Remember, these are fears, not facts. While fears are real feelings, the beliefs they are based on are not real. They are myths; false assumptions you have accepted as true. People use these assumptions to justify hanging onto the past, grievances, negative thoughts, resentments, defenses and fears.
Comments on the validity of each assumption are written inside the parenthesis. Since accepting these beliefs brings pain, wouldn’t it be wonderful to find out they aren’t true?
1. “If I forgive, I will have to give up my defenses, and I’ll get hurt again.” Defenses keep people safe. (False. Living defensively is dangerous to your health, and may antagonize others, becoming part of the problem. Defensive people are attacked more frequently than friendly people. There has to be a better way to live. Forgiveness can result in real safety.)
2. “If I forgive, I’ll be giving into him.” Forgiveness makes people weak. (False. Forgiveness comes from strength. It is a powerful stance that demonstrates you are no longer controlled by your anger and emotional pain over his actions. It demonstrates invulnerability not weakness.)
3. “If I forgive, he’ll think it was all right to do that.” Forgiveness condones the action. (False. Forgiveness does not condone the other person’s actions. It frees you from painful emotional reactions, like the anger, that distort communications. Openly stating your needs and setting boundaries will prevent it from happening again, because he will know it is not all right to do that. Forgiveness helps to clarify understanding of the situation.)
4. “If I forgive, he’ll take advantage of me. I need my anger to keep me safe.” Anger make people strong and protects them. (False. Anger is toxic to relationships, weakens the immune system and interferes with clear perception, making people more vulnerable to disease and attack. Forgiveness improves the clarity of your thinking, and expanded awareness makes you less likely to be used.)
5. “If I forgive, I’ll have to stay with him, and I want to leave. I don’t want to give up my justification for leaving.” Relationships can’t be terminated without sufficient grievances, because good people don’t leave good people. (False. It happens all the time. Good people are not always compatible, and when they aren’t, they both may be better off by separating. When there are grievances, you don’t have clarity on your relationship and don’t really know what the problem is unless you heal the relationship first. Then, if you aren’t compatible, it would be possible to separate by mutual agreement and still remain friends. This is useful, especially if children are involved.)
6. “If I forgive, he’ll do it again.” People will repeat their mistakes unless they are punished for them. (False. Punishment is not rehabilitating. People repeat mistakes until they know a more effective way to get what they want. The open communication and mutual understanding that can come from forgiveness can be far more effective change agents.)
7. “If I forgive, he won’t have to pay for his actions.” Forgiveness takes away all consequences. (False. There are always natural consequences for everything we do. We all pay for our actions, one way or another. Your forgiveness won’t change that, but it will prevent you from having to pay for his actions with your emotional pain.)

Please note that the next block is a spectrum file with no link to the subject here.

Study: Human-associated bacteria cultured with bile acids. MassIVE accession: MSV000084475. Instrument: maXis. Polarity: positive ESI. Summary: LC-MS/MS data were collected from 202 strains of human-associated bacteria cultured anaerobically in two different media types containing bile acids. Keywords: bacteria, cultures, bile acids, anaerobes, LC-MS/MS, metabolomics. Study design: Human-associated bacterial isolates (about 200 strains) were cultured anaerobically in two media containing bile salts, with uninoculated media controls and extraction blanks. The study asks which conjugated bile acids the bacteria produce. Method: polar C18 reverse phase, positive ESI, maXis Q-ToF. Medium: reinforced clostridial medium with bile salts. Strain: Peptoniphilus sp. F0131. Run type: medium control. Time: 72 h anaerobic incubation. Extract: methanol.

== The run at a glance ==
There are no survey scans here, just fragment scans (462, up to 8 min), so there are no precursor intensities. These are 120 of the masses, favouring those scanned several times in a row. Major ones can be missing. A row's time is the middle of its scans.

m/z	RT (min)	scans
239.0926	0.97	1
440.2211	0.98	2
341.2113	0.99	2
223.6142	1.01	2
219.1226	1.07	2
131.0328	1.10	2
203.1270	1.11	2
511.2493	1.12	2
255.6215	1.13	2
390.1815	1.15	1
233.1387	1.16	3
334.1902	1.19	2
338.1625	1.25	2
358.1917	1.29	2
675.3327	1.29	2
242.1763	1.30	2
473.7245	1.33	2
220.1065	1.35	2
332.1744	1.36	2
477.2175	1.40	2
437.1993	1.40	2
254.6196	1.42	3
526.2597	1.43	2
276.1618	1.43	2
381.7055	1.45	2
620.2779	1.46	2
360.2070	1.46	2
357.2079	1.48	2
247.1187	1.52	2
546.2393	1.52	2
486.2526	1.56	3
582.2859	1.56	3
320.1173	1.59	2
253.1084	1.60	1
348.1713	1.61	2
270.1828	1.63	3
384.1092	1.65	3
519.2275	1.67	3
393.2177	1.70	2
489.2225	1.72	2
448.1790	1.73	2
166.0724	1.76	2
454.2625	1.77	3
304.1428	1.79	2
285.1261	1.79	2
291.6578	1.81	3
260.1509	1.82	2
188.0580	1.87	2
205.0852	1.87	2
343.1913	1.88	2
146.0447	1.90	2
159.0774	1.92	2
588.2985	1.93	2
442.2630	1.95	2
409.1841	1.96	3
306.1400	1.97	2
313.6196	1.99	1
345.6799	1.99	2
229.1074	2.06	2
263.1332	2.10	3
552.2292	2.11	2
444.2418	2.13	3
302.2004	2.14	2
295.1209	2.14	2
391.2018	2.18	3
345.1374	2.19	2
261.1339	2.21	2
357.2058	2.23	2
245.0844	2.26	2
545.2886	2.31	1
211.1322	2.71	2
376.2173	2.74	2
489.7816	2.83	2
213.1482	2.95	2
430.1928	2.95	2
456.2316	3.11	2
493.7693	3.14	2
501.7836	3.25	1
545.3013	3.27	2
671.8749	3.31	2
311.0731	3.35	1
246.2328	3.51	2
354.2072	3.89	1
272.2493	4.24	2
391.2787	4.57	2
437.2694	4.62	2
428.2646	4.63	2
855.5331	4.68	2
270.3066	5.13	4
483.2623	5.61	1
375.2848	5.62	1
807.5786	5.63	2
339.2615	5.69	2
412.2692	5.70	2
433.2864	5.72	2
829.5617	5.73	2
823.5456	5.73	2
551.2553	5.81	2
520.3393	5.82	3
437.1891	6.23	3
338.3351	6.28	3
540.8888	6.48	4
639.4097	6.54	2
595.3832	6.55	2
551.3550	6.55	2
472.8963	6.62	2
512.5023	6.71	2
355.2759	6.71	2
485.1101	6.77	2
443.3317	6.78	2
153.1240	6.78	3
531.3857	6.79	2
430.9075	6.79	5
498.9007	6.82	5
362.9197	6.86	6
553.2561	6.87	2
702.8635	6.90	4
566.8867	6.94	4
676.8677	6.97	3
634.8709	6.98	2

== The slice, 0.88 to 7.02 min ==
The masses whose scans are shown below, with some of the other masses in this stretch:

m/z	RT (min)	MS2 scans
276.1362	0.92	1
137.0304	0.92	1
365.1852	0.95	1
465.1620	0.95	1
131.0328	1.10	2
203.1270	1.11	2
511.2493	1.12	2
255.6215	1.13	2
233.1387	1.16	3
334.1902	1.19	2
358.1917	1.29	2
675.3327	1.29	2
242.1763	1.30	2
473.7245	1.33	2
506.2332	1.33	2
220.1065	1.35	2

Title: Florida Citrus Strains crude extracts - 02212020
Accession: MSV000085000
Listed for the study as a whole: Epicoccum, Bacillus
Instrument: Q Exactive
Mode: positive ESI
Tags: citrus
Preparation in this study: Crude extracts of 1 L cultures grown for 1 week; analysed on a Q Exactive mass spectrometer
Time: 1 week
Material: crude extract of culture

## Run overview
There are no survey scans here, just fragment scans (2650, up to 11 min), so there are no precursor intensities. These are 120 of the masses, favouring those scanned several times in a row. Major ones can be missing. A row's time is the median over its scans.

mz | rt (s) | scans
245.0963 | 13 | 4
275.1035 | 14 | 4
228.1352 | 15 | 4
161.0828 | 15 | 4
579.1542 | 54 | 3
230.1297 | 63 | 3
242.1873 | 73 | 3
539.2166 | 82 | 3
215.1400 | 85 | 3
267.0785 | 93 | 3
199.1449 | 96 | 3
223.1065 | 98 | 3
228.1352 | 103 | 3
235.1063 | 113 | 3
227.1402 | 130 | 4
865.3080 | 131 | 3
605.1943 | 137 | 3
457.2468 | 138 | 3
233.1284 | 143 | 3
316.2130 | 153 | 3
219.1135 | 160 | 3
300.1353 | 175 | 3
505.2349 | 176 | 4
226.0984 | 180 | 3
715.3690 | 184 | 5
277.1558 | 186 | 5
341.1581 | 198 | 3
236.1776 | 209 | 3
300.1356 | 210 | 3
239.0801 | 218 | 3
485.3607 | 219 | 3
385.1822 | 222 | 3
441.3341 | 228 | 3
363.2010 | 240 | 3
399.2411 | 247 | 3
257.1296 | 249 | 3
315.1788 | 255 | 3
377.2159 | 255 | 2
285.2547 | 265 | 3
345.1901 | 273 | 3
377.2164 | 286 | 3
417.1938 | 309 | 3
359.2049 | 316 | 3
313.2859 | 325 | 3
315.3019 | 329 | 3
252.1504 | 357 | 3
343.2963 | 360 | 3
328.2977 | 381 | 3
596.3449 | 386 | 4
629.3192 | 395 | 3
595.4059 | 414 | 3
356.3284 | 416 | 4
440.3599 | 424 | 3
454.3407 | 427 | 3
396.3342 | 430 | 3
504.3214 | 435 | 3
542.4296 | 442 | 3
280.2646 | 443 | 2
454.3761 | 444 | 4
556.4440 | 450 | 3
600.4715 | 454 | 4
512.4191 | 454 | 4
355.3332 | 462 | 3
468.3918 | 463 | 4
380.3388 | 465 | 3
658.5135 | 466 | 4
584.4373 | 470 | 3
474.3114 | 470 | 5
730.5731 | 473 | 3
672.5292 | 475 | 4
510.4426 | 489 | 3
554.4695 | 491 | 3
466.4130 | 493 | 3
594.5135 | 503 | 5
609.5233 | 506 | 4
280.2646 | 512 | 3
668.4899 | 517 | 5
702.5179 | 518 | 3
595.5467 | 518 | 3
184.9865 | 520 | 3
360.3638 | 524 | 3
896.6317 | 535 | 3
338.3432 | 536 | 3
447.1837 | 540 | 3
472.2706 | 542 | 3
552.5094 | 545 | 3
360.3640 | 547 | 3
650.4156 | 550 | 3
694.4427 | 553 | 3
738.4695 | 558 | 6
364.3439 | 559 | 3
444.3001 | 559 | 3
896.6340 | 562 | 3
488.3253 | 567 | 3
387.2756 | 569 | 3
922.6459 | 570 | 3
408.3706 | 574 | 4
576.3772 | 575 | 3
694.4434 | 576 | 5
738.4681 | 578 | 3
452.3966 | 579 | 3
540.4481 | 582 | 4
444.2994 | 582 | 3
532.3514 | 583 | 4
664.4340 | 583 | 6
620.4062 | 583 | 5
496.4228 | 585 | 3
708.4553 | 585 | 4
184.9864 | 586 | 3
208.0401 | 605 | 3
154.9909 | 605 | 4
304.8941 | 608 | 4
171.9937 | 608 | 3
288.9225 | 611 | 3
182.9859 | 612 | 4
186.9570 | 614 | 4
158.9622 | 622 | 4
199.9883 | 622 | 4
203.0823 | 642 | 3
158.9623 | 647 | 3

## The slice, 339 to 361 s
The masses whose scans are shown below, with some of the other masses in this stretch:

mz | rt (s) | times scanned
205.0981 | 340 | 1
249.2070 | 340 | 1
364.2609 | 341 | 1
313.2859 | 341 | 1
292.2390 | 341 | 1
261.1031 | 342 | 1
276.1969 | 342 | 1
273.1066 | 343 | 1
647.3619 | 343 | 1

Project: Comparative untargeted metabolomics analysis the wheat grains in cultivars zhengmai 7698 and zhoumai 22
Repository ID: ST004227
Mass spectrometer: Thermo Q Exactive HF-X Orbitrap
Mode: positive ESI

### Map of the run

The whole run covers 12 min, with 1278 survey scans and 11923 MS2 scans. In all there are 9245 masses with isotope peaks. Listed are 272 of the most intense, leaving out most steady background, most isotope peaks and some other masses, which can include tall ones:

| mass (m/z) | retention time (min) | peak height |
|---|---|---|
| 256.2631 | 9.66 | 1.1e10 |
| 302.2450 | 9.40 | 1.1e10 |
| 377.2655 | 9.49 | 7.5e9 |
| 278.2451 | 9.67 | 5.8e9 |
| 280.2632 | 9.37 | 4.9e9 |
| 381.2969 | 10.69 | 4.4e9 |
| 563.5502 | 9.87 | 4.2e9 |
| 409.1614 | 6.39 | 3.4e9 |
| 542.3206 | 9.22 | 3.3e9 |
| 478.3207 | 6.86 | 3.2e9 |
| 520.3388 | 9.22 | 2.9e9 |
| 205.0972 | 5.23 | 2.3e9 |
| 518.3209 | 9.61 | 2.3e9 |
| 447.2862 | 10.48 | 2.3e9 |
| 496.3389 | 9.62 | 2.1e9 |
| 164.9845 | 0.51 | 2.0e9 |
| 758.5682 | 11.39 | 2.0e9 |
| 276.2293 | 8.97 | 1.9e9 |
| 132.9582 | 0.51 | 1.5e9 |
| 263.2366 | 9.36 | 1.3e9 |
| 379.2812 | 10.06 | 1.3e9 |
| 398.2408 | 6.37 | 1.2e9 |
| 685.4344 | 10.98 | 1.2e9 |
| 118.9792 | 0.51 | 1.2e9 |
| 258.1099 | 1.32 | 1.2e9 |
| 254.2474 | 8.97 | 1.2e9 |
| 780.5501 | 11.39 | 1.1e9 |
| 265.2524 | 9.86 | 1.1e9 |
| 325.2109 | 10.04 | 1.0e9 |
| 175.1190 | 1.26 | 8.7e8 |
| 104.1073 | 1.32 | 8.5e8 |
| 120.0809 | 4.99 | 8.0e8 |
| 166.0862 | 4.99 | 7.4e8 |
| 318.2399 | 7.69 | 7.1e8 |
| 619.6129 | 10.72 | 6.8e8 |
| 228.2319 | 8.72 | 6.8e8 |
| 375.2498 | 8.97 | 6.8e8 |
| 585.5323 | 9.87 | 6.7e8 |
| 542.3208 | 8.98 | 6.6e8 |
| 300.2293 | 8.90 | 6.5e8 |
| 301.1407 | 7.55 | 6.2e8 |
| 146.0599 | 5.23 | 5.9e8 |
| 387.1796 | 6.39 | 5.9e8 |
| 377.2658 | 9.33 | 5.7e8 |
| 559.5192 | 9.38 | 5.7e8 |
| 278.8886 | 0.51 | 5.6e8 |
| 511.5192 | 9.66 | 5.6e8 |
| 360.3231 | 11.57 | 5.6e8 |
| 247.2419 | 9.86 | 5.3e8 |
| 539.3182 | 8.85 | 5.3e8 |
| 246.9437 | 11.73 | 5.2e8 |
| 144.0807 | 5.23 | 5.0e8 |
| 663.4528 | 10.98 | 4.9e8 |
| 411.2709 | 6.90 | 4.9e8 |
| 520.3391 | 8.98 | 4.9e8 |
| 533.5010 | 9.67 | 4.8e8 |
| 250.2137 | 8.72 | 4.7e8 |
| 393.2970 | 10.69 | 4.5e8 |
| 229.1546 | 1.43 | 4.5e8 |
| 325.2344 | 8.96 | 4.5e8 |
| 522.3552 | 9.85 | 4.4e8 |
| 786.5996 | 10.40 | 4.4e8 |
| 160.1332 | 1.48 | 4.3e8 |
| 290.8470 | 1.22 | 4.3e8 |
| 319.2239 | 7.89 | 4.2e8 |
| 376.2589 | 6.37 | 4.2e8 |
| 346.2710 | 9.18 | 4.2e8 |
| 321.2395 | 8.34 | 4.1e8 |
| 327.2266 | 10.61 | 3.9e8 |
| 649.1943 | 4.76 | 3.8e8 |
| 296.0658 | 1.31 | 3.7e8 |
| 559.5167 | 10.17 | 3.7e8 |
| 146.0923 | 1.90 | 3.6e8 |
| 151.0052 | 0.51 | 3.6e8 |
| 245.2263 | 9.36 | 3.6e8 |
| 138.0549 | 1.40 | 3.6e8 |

8. “If I forgive, he won’t suffer for what he did to me, and I’ll never get over the damage he caused.” People who hurt me must suffer for me to feel better. (False. You are not dependent on your attacker for your healing. He does not have this power over you. You are always free to heal. Suffering does not heal anyone. While his apology would be helpful and may occur as part of a mutual healing process, it is not necessary for you to feel better.)
9. “If I forgive, he won’t owe me anything anymore, and then he might leave me. He stays to make up for what he did to me or for what I have done for him.” People don’t leave anyone to whom they owe a debt. (False. People frequently leave to escape the emotional pain of feeling indebted. They are more likely to stay where they feel understood.)
10. “If I forgive, he won’t be nice to me anymore. When he feels guilty, he is nicer to me.” Guilt stops people from misbehaving and makes them better people. (False. Guilt does not heal or strengthen. Guilt promotes avoidance and low self-esteem, a poor substitute for a caring relationship. Forgiveness opens the door to a more loving relationship.
11. “If I forgive, he won’t appreciate the suffering I’ve been through for him. Unless he remembers how much I’ve suffered for him, he won’t value me.” People appreciate those who suffer for them. (False. No one can feel appreciation and guilt at the same time. People feel guilty for causing others pain, resenting those who make them feel guilty and valuing those who help them feel innocent; those who help them like themselves, just the way they are.)
12. “If I forgive, I’ll give up my bargaining power, and he won’t give me anything for what he’s done to me.” Guilt makes people give more. (False. Forgiving relieves you of the burden of carrying around a heavy bag of grievances and negative emotions. It does not mean he does not have to be accountable for the consequences of his actions that are still present. If he owes you something, your peace and mental clarity will make it easier to make a settlement.)
13. “If I forgive, I’ll lose control and have to do what he wants. When he feels guilty, I get what I want.” People can get what they want by making others feel guilty. (False. While you may appear to be in control, people resent those who make them feel guilty or controlled, and so passively sabotage their happiness. Even if you get what you want through guilt, you are not safe, because you can lose control when you become guilty with one mistake of your own. We all live in glass houses. It’s safer to forgive and rely on genuine caring about each other to get what you both want.)
Remember forgiveness is not for wimps. It takes great courage to forgive, but the rewards are worth a lifetime of health, happiness and quality relationships.